Unlike the renter of the apartment who gets constructive usage of living in the apartment in return for paying rent to the owner, the borrower of SLV shares can only find one use for borrowing the shares the ability to sell them short. There is no other practical use of borrowed shares of common stock than to sell them short. In order to sell the shares short there must be another new and separate buyer of those shorted shares to complete the transaction. The problem is that both the new buyer of the shorted shares and the original owner (who lent them to the short seller) both now think they have silver behind the shares they own. But that's impossible because no new silver was deposited as a result of the short sale transactions. New shares were, effectively, created by the short sale, but no new silver backs those shares. I don't know which shares are backed and which don't have metal backing, but I do know that 37 million shares or 11.6% of the total SLV shares outstanding don't have metal backing. That's a big problem. That's also fraud and manipulation. I recognize that I am staking my reputation on this allegation, but I have no doubt I am correct.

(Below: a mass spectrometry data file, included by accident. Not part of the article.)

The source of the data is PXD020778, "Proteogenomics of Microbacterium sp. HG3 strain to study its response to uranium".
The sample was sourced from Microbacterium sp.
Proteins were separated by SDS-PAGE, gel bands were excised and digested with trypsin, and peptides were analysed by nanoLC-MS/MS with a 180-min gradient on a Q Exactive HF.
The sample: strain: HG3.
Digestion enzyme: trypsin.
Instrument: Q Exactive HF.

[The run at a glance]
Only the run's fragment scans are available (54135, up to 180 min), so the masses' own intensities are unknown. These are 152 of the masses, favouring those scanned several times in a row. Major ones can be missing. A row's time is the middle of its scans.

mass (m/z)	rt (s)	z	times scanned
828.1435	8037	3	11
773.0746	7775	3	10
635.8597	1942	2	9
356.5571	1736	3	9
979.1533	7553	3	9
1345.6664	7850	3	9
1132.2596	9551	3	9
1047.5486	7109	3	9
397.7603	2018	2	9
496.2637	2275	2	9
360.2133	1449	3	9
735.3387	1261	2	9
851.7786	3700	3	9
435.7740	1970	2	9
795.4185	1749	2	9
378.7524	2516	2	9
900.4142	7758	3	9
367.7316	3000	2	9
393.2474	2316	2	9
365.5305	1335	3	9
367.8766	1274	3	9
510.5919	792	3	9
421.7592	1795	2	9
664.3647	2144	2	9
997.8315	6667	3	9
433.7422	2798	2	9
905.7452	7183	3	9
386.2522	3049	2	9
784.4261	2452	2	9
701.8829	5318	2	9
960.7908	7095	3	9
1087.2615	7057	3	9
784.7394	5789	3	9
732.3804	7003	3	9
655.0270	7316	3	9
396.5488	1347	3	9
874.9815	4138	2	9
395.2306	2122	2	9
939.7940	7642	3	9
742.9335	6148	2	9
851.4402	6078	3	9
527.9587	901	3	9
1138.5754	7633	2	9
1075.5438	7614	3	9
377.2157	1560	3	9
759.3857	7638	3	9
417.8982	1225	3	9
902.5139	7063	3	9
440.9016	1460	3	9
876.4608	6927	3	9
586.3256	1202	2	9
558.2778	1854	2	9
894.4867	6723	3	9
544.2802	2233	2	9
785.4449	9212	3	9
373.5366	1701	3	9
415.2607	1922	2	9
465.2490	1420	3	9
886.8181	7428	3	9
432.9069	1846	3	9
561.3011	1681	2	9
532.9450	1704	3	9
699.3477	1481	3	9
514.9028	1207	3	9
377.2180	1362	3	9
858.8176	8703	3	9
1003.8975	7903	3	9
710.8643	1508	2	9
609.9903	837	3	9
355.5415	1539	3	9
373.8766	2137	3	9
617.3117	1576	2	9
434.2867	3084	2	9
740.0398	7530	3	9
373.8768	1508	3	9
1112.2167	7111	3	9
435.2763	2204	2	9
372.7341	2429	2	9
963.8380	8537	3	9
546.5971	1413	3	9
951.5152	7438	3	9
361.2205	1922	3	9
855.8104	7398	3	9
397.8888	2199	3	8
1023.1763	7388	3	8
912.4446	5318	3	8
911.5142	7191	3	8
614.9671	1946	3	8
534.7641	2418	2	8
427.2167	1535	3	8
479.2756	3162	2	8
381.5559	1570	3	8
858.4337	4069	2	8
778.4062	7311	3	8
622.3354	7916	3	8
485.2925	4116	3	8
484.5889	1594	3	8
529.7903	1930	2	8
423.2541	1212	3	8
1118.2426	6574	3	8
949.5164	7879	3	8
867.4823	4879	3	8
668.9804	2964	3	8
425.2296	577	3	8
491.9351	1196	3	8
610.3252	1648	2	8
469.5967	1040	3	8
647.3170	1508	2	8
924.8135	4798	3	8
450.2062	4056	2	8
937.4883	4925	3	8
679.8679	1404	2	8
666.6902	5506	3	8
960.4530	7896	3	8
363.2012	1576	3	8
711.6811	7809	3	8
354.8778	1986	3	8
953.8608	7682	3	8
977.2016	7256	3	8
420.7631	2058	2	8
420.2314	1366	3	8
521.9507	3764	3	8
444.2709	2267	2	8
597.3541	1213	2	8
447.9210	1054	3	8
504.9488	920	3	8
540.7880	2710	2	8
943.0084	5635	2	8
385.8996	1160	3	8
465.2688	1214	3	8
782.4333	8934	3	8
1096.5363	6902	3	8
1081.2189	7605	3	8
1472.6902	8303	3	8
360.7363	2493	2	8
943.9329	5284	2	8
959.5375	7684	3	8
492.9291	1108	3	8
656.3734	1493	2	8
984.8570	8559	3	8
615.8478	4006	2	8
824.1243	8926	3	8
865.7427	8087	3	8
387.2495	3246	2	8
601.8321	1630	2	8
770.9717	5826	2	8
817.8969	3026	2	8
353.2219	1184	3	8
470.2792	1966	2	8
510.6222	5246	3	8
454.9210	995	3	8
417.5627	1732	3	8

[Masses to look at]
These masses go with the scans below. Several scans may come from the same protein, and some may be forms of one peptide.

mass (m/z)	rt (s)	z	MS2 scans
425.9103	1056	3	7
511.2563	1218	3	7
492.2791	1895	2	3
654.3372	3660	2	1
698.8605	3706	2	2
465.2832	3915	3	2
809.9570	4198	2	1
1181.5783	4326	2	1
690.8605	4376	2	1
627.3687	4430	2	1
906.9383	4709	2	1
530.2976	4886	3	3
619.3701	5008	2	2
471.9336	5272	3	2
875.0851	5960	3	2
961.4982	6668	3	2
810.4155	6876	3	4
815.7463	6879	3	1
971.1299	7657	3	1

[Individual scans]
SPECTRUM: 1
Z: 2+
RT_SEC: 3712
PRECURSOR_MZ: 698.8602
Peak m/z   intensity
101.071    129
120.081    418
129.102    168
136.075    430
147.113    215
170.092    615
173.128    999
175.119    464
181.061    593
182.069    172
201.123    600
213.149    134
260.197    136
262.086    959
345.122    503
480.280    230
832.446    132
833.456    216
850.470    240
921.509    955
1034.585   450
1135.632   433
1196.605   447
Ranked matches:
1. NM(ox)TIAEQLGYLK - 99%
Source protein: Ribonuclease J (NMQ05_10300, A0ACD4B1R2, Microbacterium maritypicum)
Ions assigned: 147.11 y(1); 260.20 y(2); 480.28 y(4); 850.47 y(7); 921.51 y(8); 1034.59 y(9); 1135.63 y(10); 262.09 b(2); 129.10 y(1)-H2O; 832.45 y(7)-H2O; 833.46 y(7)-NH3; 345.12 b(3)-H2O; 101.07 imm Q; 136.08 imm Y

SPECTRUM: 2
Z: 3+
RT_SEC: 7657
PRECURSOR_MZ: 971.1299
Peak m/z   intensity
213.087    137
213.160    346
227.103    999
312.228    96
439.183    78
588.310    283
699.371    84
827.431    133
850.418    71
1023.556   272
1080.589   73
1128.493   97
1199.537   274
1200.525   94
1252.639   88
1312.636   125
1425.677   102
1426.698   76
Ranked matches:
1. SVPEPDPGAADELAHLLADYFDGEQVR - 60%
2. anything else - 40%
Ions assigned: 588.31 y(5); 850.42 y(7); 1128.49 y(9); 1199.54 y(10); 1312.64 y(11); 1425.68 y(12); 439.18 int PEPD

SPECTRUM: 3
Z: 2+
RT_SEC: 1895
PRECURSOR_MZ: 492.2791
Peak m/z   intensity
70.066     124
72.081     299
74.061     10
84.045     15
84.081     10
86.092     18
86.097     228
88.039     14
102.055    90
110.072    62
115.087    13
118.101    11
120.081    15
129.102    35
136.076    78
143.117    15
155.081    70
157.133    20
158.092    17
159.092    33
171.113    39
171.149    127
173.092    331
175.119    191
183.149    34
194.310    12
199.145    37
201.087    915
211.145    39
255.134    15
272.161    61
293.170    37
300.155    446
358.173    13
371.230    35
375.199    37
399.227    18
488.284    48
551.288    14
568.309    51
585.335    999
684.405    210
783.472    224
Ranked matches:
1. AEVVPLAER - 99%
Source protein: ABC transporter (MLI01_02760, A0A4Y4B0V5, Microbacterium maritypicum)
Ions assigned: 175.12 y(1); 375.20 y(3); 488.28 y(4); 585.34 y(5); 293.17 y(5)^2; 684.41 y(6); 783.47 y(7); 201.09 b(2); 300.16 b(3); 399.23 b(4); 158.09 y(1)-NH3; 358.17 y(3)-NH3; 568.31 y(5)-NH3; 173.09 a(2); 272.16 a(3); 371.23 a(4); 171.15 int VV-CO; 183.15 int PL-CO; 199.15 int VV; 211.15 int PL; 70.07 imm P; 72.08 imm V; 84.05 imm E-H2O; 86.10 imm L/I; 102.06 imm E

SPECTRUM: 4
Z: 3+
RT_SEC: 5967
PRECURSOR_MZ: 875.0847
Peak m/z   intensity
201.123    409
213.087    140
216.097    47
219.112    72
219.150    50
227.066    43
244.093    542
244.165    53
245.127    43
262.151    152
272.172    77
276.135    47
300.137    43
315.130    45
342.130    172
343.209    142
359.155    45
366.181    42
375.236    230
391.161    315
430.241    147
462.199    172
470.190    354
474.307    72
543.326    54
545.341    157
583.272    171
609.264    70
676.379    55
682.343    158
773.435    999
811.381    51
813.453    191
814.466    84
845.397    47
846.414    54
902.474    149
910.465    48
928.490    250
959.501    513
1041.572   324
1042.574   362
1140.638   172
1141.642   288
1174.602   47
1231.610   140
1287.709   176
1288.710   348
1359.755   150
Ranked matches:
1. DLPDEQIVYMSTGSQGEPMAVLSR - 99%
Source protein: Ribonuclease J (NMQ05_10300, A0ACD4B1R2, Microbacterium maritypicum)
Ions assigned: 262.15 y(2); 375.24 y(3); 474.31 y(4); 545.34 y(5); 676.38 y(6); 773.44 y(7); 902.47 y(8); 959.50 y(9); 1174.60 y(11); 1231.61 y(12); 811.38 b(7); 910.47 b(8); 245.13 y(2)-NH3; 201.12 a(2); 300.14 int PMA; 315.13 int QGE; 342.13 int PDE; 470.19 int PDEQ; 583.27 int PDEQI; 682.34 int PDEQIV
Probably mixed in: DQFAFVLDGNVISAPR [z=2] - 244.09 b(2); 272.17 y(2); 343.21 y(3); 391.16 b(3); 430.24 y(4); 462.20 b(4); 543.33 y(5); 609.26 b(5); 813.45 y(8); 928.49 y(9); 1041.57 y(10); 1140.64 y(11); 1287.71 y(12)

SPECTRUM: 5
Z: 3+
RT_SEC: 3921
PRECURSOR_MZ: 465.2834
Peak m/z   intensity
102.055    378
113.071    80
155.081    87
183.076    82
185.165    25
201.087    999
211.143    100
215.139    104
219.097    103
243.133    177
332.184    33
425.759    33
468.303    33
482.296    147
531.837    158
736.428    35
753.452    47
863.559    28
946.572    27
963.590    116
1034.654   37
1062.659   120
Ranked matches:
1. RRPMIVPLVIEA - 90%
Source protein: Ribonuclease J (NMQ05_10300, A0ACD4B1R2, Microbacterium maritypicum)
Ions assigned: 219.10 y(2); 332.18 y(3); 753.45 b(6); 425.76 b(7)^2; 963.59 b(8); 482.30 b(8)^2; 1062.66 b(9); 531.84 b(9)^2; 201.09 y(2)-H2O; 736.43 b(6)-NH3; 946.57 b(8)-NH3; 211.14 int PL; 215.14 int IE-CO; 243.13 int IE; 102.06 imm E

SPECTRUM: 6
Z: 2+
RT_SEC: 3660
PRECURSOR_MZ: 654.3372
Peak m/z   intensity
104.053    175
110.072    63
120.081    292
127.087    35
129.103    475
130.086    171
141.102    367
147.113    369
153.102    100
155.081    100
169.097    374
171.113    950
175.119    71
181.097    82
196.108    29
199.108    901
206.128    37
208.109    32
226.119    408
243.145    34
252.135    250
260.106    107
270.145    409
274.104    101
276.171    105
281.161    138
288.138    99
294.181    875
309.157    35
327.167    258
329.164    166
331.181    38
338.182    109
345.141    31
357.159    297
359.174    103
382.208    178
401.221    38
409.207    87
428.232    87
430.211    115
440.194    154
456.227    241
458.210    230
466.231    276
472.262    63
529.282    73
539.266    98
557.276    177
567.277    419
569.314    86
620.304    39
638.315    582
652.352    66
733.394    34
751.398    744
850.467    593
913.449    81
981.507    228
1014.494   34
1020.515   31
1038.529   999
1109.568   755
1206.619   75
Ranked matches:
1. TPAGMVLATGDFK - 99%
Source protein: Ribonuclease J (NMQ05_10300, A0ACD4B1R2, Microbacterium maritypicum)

Several subscribers have contacted BlackRock and have been assured by them that there is no problem. I have reviewed BlackRock's responses and am not surprised by their denials of a problem or that BlackRock has any responsibility for working to reduce the excessive SLV short sales. Whenever a large financial organization is first presented with a potential problem that might involve liability, there has never been a case where the financial organization admits responsibility. I didn't expect them to accept responsibility and offer to send a blank check. The way these things normally work is that there is nothing but consistent denials up until the point of settlement for billions of dollars, like occurred with BankAmerica just the other day. Let me be clear BlackRock is negligent for allowing this excessive SLV short position to exist because it is inherently fraudulent and manipulative. Of course, I'll send this to BlackRock and they will continue to deny there is a problem. This reminds me a lot of my warnings to Ba